Does CBD Help With Anxiety and Depression?

Edie Horstman

Mental Health IS Health

As Indian psychiatrist Vikram Patel says, “there is no health without mental health”.  While it’s important to keep our bodies in good shape, it doesn’t matter much if we are suffering in the mind and with our emotions! Anxiety affects 40 million adults in the United States every year, and approximately 17.3 million adults have had at least one significant episode of depression.  It has been estimated that 1 in 6 Americans take psychiatric drugs, while many others try “alternative” or “complementary” approaches like yoga, meditation, nutrition, acupuncture, mindfulness and other techniques.

Considering all of the treatment possibilities that exist, does CBD help with anxiety and depression? And, if so, how?

CBD For Stress

The Endocannabinoid System and Mental Health

Why should we consider CBD for stress relief?  First, let’s take a step back and look at the endocannabinoid system (ECS).  The ECS is a really important system that plays a role in many physical and mental health processes.  For instance, the ECS is related to our conscious awareness and sense of self (Murillo-Rodriguez et al. 2017).  It plays a significant role in the way we process emotions, how we learn and also our sleep patterns.  

The ECS can also modulate the hypothalamic‐pituitary‐adrenal (HPA) axis, the hormonal system meant to keep us balanced under stress.  Whether you’ve got an irritating boss, are struggling in your marriage or have to deal with a 2-hour drive through traffic to get to work every day – we all experience stress, so the HPA helps keep us in check.  But stress is meant to be temporary – and unfortunately in modern society our stress response tends to turn “on” very quickly, and many of us lack the opportunity or skills to help turn it “off” more easily.  When we’re in stress overdrive, excessive activation of the HPA system increases risk of both mental and physical health problems.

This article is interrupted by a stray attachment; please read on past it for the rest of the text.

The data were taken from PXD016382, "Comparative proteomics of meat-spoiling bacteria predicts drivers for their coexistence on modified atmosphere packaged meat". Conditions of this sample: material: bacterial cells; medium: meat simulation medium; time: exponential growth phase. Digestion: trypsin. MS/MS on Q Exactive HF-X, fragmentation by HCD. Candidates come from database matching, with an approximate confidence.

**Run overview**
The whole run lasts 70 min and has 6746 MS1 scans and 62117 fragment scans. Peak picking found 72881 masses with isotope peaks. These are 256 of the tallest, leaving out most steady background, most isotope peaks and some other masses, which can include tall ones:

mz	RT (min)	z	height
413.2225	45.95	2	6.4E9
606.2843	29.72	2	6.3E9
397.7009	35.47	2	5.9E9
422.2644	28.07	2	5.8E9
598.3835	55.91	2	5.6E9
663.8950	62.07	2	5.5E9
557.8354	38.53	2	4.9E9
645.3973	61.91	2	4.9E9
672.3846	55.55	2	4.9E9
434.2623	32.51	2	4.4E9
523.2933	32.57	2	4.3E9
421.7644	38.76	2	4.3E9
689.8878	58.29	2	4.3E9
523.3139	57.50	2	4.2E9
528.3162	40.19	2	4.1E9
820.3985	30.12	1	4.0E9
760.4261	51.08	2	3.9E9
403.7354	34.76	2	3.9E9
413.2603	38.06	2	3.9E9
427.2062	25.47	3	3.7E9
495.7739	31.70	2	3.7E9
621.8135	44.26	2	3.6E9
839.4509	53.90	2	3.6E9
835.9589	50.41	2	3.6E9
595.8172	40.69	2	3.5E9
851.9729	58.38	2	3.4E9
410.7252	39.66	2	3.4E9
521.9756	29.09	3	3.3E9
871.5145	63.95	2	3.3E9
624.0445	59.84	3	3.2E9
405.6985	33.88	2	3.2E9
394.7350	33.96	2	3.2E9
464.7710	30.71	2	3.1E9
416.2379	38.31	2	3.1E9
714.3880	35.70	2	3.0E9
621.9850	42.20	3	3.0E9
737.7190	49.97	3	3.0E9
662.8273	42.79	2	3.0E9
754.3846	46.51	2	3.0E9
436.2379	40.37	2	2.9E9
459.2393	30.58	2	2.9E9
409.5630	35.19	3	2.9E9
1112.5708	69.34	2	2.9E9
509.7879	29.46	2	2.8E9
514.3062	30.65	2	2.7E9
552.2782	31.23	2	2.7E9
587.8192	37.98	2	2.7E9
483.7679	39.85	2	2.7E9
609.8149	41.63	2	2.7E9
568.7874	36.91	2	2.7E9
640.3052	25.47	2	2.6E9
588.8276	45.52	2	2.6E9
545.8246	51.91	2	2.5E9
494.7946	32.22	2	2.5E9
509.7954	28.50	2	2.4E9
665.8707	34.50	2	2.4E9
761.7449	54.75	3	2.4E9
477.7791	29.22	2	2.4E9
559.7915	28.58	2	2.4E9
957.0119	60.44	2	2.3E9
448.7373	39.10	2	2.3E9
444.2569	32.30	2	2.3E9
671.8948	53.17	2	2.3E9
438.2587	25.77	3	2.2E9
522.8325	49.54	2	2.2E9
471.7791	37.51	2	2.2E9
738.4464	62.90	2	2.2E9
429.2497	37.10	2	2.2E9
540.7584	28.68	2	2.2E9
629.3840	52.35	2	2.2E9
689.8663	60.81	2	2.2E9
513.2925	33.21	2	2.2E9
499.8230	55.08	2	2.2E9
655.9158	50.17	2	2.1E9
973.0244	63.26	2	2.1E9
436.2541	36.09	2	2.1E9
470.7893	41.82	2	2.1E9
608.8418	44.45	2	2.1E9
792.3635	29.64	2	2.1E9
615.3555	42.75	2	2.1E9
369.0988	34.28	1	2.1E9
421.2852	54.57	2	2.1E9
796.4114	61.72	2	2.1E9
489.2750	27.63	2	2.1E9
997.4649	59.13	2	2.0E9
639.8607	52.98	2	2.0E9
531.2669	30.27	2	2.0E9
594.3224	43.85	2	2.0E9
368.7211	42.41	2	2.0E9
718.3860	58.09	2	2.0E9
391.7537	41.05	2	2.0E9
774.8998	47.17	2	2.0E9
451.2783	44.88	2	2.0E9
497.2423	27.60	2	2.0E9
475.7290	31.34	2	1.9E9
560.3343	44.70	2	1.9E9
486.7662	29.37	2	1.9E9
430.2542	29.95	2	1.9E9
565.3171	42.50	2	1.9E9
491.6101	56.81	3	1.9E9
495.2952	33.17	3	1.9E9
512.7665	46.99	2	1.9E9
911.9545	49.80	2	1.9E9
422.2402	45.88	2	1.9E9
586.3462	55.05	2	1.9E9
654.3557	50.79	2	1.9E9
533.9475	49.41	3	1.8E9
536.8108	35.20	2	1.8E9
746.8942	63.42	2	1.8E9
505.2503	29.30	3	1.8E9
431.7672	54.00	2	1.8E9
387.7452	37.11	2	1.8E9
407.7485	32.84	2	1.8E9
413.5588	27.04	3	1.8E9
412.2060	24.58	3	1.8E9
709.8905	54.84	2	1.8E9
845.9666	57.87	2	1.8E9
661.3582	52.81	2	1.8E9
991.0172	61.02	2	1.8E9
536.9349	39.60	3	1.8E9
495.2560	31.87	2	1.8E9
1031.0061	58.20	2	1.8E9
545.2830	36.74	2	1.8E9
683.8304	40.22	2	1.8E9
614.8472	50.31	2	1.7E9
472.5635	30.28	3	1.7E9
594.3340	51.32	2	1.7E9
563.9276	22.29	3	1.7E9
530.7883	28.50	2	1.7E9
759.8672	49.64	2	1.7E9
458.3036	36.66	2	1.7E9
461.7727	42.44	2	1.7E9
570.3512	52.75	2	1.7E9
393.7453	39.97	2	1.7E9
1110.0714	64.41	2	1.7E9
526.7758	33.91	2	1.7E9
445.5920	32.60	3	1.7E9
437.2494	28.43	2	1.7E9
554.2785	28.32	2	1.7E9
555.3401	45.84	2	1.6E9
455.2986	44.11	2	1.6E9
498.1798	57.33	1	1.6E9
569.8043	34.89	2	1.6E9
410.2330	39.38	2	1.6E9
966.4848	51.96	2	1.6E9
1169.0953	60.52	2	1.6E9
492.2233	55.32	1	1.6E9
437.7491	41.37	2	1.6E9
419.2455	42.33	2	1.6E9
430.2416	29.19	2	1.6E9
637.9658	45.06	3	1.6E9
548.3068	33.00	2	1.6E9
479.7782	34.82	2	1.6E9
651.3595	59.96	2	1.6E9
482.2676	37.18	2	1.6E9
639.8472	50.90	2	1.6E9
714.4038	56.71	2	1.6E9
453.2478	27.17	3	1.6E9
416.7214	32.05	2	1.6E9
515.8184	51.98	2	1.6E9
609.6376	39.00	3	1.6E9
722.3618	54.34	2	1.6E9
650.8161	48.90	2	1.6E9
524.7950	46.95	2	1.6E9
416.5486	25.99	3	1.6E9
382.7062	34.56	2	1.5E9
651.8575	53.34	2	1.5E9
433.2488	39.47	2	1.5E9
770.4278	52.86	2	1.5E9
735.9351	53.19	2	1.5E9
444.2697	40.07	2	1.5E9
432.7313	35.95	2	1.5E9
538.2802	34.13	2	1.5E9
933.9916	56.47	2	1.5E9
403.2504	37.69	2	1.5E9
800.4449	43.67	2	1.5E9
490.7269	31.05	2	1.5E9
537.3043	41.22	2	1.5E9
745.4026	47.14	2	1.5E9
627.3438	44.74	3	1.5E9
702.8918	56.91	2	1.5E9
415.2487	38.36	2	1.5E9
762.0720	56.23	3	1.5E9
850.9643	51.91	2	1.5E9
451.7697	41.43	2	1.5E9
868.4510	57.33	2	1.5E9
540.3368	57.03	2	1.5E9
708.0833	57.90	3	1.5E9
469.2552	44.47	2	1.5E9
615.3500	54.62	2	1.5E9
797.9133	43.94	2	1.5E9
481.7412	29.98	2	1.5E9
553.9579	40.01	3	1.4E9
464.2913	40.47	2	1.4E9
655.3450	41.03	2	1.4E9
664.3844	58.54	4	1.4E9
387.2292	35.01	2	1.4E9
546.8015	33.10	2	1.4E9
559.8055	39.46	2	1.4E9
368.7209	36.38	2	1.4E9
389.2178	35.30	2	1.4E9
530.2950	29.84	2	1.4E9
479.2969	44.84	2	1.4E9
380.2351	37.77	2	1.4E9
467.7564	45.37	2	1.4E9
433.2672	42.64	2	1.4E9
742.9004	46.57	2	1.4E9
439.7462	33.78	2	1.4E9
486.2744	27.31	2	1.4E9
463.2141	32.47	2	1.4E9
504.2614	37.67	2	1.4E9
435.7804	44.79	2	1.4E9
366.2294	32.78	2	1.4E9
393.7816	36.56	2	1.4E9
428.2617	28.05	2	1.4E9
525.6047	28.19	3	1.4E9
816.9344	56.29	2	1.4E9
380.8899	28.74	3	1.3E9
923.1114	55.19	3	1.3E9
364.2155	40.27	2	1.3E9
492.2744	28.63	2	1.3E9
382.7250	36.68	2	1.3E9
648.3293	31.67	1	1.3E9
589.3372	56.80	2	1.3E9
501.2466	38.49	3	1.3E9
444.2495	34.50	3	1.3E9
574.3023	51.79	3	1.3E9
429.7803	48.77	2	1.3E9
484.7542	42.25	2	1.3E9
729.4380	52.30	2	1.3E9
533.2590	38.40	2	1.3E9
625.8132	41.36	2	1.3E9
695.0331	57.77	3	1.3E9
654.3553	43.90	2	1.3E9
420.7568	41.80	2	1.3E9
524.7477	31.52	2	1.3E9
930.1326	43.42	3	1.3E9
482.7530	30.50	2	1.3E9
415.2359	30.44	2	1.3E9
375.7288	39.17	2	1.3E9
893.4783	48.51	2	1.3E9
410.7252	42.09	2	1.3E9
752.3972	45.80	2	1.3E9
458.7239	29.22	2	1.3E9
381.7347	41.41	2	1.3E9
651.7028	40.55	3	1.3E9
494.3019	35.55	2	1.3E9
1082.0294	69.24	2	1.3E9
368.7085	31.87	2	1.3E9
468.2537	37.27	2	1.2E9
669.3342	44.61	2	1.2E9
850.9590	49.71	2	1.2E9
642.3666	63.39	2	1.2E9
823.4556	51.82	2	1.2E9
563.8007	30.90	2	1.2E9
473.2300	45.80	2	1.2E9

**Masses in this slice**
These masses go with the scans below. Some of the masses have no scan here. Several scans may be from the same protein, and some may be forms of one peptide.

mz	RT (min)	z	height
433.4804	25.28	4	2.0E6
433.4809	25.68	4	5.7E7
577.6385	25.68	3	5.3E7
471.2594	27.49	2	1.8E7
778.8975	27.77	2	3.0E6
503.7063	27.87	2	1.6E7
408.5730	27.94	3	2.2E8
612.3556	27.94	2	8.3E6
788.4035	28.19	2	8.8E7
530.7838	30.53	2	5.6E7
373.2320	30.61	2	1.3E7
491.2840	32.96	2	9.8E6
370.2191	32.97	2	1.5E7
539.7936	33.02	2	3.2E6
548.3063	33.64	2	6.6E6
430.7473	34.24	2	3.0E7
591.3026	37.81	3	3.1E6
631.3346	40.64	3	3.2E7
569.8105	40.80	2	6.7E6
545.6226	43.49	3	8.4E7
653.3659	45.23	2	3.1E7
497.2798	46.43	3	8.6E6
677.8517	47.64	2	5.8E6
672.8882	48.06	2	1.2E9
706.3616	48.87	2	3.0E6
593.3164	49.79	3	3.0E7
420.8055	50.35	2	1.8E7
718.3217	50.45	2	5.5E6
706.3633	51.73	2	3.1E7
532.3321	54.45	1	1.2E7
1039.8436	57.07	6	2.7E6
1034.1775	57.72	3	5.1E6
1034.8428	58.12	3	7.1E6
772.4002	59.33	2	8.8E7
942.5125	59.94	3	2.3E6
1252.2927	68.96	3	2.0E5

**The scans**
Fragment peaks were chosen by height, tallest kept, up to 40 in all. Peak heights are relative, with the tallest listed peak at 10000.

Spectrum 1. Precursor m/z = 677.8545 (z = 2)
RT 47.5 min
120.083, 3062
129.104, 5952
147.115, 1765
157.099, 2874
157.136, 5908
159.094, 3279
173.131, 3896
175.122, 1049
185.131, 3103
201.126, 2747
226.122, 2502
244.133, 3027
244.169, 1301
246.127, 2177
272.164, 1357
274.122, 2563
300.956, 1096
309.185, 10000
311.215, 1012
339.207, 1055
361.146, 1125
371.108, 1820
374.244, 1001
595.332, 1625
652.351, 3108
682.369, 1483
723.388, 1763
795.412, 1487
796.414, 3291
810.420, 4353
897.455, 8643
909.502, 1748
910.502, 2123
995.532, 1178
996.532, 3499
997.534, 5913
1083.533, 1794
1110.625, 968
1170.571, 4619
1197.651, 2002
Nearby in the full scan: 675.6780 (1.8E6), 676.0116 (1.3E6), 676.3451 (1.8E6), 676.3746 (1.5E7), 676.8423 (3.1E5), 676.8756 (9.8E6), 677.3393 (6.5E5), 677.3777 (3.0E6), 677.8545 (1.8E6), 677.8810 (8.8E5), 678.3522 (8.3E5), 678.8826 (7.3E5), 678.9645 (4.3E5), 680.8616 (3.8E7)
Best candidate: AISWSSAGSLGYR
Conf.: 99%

Keeping the ECS in working order may help alleviate some of the problems that arise from excess stress and emotional issues.  There is a lot of evidence that a deficient endocannabinoid signaling may be related to depression and anxiety.  CBD is known to affect this system, and may be one method individuals suffering from mental health challenges can be helped.

CBD Effects on Anxiety: What Does Research Show?

CBD effects on anxiety were first discovered in 1974.  Researchers found that while high doses of THC can cause anxiety and paranoia, except when also given CBD simultaneously. Some researchers call this the “protective effect” of CBD against the negative effects of THC.

There are many studies in animals that show an “anxiolytic” (anti-anxiety) effect of CBD. Since it’s not really possible to sit a rat down on a couch and ask about its feelings, studies use different behavioral tests to see how animals respond to different scenarios. Since they understand how rats behave under normal, healthy circumstances, certain changes in behavior can show researchers rats are feeling anxious. We’re actually not all that different – if a friend walked in on us crying while binge-watching Netflix and gorging on Oreos, they’d (hopefully!) ask if we’re doing alright.

There are limited studies in humans, but they point to a potential benefit of CBD.  One study involved patients with social anxiety disorder who had never received treatment before.  The group of 24 patients was split in half, where 12 received 600mg of CBD and the other 12 got a placebo.  Then, both groups performed a public speaking exercise – an activity that even worries people without social anxiety! Those who had CBD experienced less anxiety, discomfort and mental impairment, while those with the placebo had much higher scores.  The researchers took multiple measures of anxiety – both subjective, where they asked participants using surveys how they felt, and physiological, measuring blood pressure, heart rate and skin conductance – all elements that typically increase when one is feeling anxious.  What is interesting is that there were no significant differences in physical measures between groups, but their subjective experience was still different.